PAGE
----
To help us assess and suggest the right filtration system to each customer, we have created a handy sizing tool.
We divide the water quality into four categories – good, average, poor, and very poor. These categories are based on various attributes, such as the existence of suspended solids, organic contaminants (fungi, bacteria), and the chemical composition of the water.
As an example, achieving a 40-micron filtration grade, with average quality water, the maximum velocity should be 200 m³/h per m² (equal to 0.57 GPM per in²). When you take the total flow needed and divide it by the relevant value in the chart, you get the total minimum filtration area necessary to accomplish that.
Here is a quick checklist to help you prepare for our sizing conversation:
- Do you know the hydraulic parameters for the system – available/required pressure?
- What is the available footprint? – How much room do you have for the filtration system.
- What is the upstream/downstream process? – Are there any contaminants that can flow into the system and affect its efficiency, such as corrosive chemicals, flocculants/polymers, etc.? Are you protecting sensitive systems downstream (reverse osmosis, nano-filtration, heat exchangers, and so on)?
- Backwash – Does it go into a tank, a drainage system? Does the drainage need to be throttled?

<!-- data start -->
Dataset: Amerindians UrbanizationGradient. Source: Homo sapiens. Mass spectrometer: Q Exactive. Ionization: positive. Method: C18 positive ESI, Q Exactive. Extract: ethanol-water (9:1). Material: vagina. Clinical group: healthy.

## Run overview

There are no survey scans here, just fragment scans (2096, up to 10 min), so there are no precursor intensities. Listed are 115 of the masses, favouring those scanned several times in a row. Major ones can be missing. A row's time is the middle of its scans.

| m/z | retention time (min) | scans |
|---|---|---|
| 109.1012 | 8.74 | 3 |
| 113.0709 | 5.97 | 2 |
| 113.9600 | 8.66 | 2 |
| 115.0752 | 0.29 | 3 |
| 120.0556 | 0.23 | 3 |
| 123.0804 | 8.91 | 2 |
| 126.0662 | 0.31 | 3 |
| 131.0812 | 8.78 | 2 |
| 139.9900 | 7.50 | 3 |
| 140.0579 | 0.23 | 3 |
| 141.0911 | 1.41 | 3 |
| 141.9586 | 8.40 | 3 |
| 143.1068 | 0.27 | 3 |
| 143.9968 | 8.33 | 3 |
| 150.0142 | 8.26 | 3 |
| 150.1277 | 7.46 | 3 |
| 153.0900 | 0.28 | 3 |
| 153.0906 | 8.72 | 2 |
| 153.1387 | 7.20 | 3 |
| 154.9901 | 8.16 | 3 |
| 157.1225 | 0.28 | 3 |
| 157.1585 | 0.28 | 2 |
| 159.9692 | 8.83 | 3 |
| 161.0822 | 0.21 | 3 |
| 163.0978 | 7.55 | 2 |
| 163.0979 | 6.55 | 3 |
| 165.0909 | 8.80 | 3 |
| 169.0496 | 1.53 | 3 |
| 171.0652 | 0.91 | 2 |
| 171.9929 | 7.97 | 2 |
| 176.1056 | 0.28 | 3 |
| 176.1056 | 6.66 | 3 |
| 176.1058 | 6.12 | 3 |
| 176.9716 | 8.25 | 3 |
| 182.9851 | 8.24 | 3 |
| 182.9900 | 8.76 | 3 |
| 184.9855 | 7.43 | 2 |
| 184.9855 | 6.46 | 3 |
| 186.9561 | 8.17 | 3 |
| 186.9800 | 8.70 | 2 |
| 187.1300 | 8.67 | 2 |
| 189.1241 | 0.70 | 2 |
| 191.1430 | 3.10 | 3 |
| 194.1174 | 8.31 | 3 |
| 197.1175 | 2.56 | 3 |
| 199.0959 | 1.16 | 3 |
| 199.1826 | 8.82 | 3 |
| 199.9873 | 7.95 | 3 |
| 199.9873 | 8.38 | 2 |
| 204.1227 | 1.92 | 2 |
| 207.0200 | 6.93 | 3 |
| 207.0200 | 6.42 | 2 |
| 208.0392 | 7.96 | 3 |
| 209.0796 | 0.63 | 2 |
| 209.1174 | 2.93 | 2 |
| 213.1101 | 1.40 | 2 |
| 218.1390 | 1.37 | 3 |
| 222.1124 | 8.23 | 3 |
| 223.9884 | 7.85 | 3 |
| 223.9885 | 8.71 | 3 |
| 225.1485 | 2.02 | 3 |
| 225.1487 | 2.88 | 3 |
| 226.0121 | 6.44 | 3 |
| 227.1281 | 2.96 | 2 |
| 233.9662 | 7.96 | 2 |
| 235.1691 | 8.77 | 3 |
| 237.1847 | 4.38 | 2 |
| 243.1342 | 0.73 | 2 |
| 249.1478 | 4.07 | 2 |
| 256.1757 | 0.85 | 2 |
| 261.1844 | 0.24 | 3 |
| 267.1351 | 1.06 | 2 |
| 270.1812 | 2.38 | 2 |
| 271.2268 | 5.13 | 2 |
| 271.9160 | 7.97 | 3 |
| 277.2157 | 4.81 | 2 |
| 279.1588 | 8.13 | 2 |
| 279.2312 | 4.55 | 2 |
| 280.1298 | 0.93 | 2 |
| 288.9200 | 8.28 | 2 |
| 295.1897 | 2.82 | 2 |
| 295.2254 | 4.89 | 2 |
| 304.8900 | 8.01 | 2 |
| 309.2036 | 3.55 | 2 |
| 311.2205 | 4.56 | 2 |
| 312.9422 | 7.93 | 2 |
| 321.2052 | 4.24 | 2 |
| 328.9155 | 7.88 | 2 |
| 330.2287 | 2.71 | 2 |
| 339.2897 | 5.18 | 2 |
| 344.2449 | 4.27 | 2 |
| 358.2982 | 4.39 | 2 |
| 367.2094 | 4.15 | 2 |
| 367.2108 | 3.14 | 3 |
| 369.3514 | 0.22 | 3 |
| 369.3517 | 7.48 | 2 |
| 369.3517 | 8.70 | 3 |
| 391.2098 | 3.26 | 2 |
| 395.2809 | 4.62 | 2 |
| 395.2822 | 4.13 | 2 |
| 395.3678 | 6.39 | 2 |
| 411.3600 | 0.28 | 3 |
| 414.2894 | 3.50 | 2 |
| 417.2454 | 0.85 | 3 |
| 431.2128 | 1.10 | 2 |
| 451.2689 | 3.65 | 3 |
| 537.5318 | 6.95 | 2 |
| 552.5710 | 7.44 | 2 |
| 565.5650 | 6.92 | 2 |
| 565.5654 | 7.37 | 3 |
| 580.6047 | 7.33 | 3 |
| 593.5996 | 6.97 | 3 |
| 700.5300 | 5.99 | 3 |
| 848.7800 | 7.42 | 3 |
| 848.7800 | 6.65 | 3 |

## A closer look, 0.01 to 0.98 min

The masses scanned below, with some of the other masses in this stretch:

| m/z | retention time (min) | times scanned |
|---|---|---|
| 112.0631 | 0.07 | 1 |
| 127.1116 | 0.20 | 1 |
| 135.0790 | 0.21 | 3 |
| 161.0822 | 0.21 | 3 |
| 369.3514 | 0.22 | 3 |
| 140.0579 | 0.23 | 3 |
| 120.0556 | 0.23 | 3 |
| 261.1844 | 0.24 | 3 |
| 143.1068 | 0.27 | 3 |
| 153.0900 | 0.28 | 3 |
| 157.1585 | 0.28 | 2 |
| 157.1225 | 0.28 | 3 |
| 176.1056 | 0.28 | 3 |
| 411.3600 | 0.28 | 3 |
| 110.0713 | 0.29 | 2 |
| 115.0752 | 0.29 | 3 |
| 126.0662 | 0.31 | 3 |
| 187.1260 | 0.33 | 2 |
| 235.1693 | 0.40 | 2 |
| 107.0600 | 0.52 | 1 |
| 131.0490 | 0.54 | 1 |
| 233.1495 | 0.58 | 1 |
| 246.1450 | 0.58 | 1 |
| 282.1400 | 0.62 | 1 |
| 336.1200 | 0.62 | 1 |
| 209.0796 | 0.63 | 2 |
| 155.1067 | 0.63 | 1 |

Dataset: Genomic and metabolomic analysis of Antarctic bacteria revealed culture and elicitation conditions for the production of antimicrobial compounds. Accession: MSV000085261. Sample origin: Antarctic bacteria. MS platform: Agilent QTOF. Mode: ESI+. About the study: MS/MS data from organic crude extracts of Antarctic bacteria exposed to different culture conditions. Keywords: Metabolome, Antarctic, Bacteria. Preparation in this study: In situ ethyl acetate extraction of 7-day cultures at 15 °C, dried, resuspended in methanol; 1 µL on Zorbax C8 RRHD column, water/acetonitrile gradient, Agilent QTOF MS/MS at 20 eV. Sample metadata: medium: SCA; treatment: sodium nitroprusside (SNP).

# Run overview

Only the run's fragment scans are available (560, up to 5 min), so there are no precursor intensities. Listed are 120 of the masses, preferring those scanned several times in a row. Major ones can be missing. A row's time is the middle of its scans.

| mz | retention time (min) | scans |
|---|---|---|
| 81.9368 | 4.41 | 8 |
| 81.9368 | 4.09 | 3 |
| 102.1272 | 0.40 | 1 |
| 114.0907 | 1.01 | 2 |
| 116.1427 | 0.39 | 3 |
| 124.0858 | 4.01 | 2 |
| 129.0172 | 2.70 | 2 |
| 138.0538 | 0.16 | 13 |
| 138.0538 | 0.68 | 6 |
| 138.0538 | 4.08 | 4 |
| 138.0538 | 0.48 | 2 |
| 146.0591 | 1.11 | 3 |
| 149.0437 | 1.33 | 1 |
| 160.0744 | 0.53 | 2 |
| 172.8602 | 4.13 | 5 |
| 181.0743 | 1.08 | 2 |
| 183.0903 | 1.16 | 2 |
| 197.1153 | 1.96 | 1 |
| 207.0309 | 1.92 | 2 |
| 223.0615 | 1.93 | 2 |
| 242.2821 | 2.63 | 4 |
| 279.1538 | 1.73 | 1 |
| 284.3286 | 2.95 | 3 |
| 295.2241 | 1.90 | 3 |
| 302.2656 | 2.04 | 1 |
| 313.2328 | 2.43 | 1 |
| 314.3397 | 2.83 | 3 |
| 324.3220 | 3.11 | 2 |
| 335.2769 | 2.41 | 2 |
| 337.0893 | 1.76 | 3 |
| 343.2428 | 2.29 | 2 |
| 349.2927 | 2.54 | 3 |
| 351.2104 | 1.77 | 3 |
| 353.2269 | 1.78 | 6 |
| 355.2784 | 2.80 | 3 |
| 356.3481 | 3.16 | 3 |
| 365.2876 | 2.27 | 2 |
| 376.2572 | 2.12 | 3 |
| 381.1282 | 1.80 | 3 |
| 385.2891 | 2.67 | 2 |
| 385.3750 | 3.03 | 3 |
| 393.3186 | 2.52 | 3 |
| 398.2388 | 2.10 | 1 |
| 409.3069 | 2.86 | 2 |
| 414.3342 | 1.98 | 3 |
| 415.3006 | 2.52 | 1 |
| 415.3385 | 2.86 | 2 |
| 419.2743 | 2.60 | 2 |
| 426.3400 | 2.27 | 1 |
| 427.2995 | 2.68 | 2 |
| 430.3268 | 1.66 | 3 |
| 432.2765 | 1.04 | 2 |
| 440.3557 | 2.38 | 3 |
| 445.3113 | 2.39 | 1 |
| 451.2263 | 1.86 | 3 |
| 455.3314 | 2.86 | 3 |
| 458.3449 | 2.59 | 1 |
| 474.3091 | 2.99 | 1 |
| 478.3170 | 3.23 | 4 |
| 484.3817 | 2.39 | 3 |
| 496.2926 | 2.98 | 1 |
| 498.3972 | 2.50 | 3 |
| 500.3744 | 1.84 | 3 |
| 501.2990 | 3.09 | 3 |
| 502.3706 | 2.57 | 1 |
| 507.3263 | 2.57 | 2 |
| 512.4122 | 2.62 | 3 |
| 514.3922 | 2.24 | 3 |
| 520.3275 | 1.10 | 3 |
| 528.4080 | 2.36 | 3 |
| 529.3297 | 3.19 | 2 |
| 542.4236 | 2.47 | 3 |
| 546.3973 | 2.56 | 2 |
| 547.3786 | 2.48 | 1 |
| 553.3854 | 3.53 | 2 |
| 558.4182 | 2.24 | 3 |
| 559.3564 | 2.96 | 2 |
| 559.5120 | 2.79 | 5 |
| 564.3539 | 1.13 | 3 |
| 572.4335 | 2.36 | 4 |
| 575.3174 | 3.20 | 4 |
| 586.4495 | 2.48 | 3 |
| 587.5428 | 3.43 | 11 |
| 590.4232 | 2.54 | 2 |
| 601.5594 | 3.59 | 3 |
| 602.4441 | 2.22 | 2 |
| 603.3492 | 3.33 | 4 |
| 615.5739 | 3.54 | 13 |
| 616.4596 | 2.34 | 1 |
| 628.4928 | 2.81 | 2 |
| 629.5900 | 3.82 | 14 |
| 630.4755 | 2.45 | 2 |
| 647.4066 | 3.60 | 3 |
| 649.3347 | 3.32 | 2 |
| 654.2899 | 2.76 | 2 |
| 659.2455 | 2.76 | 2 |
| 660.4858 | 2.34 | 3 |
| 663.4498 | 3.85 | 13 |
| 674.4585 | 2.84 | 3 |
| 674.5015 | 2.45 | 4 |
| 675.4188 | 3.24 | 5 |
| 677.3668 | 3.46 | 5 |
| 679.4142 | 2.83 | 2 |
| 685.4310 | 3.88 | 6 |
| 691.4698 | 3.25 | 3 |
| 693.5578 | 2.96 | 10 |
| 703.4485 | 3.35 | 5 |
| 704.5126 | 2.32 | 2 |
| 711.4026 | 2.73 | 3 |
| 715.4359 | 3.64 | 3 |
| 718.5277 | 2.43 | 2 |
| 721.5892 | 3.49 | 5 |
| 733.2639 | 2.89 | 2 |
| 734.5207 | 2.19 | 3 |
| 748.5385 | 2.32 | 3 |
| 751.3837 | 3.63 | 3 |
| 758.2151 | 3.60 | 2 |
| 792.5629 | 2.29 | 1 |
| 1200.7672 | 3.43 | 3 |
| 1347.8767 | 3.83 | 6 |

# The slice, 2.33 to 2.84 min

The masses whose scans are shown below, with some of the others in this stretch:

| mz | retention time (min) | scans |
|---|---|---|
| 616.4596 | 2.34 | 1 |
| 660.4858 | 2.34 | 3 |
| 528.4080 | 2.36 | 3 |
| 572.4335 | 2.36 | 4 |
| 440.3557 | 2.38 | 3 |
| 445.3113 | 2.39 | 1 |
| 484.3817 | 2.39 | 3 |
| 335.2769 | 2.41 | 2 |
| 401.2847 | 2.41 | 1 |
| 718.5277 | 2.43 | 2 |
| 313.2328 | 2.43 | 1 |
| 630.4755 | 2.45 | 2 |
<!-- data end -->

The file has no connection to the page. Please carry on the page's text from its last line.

- Any other site conditions – Available power supply, ambient temperatures, construction materials, compressed air availability, etc.
- Location of the site – Will the system be installed at a remote location? Will the site be monitored?
- Operator qualifications – is the team in charge of the filtration process comprised of experienced engineers or does someone just perform a quick visual inspection for leaks?
- What is the expected lifetime of the system? Is it filtration for a short-term project, that will then be moved somewhere else, or is it a long-term solution?
- Are there any design standards required for the system? (ASME, CE, DW, etc.)
There is, of course, more to the sizing process and this guide is the basics of what you need to know. Our filtration experts are always happy to listen to you and help you in sizing your project and selecting the best filtration system for your needs.
You can also contact us and we will reach out to you shortly.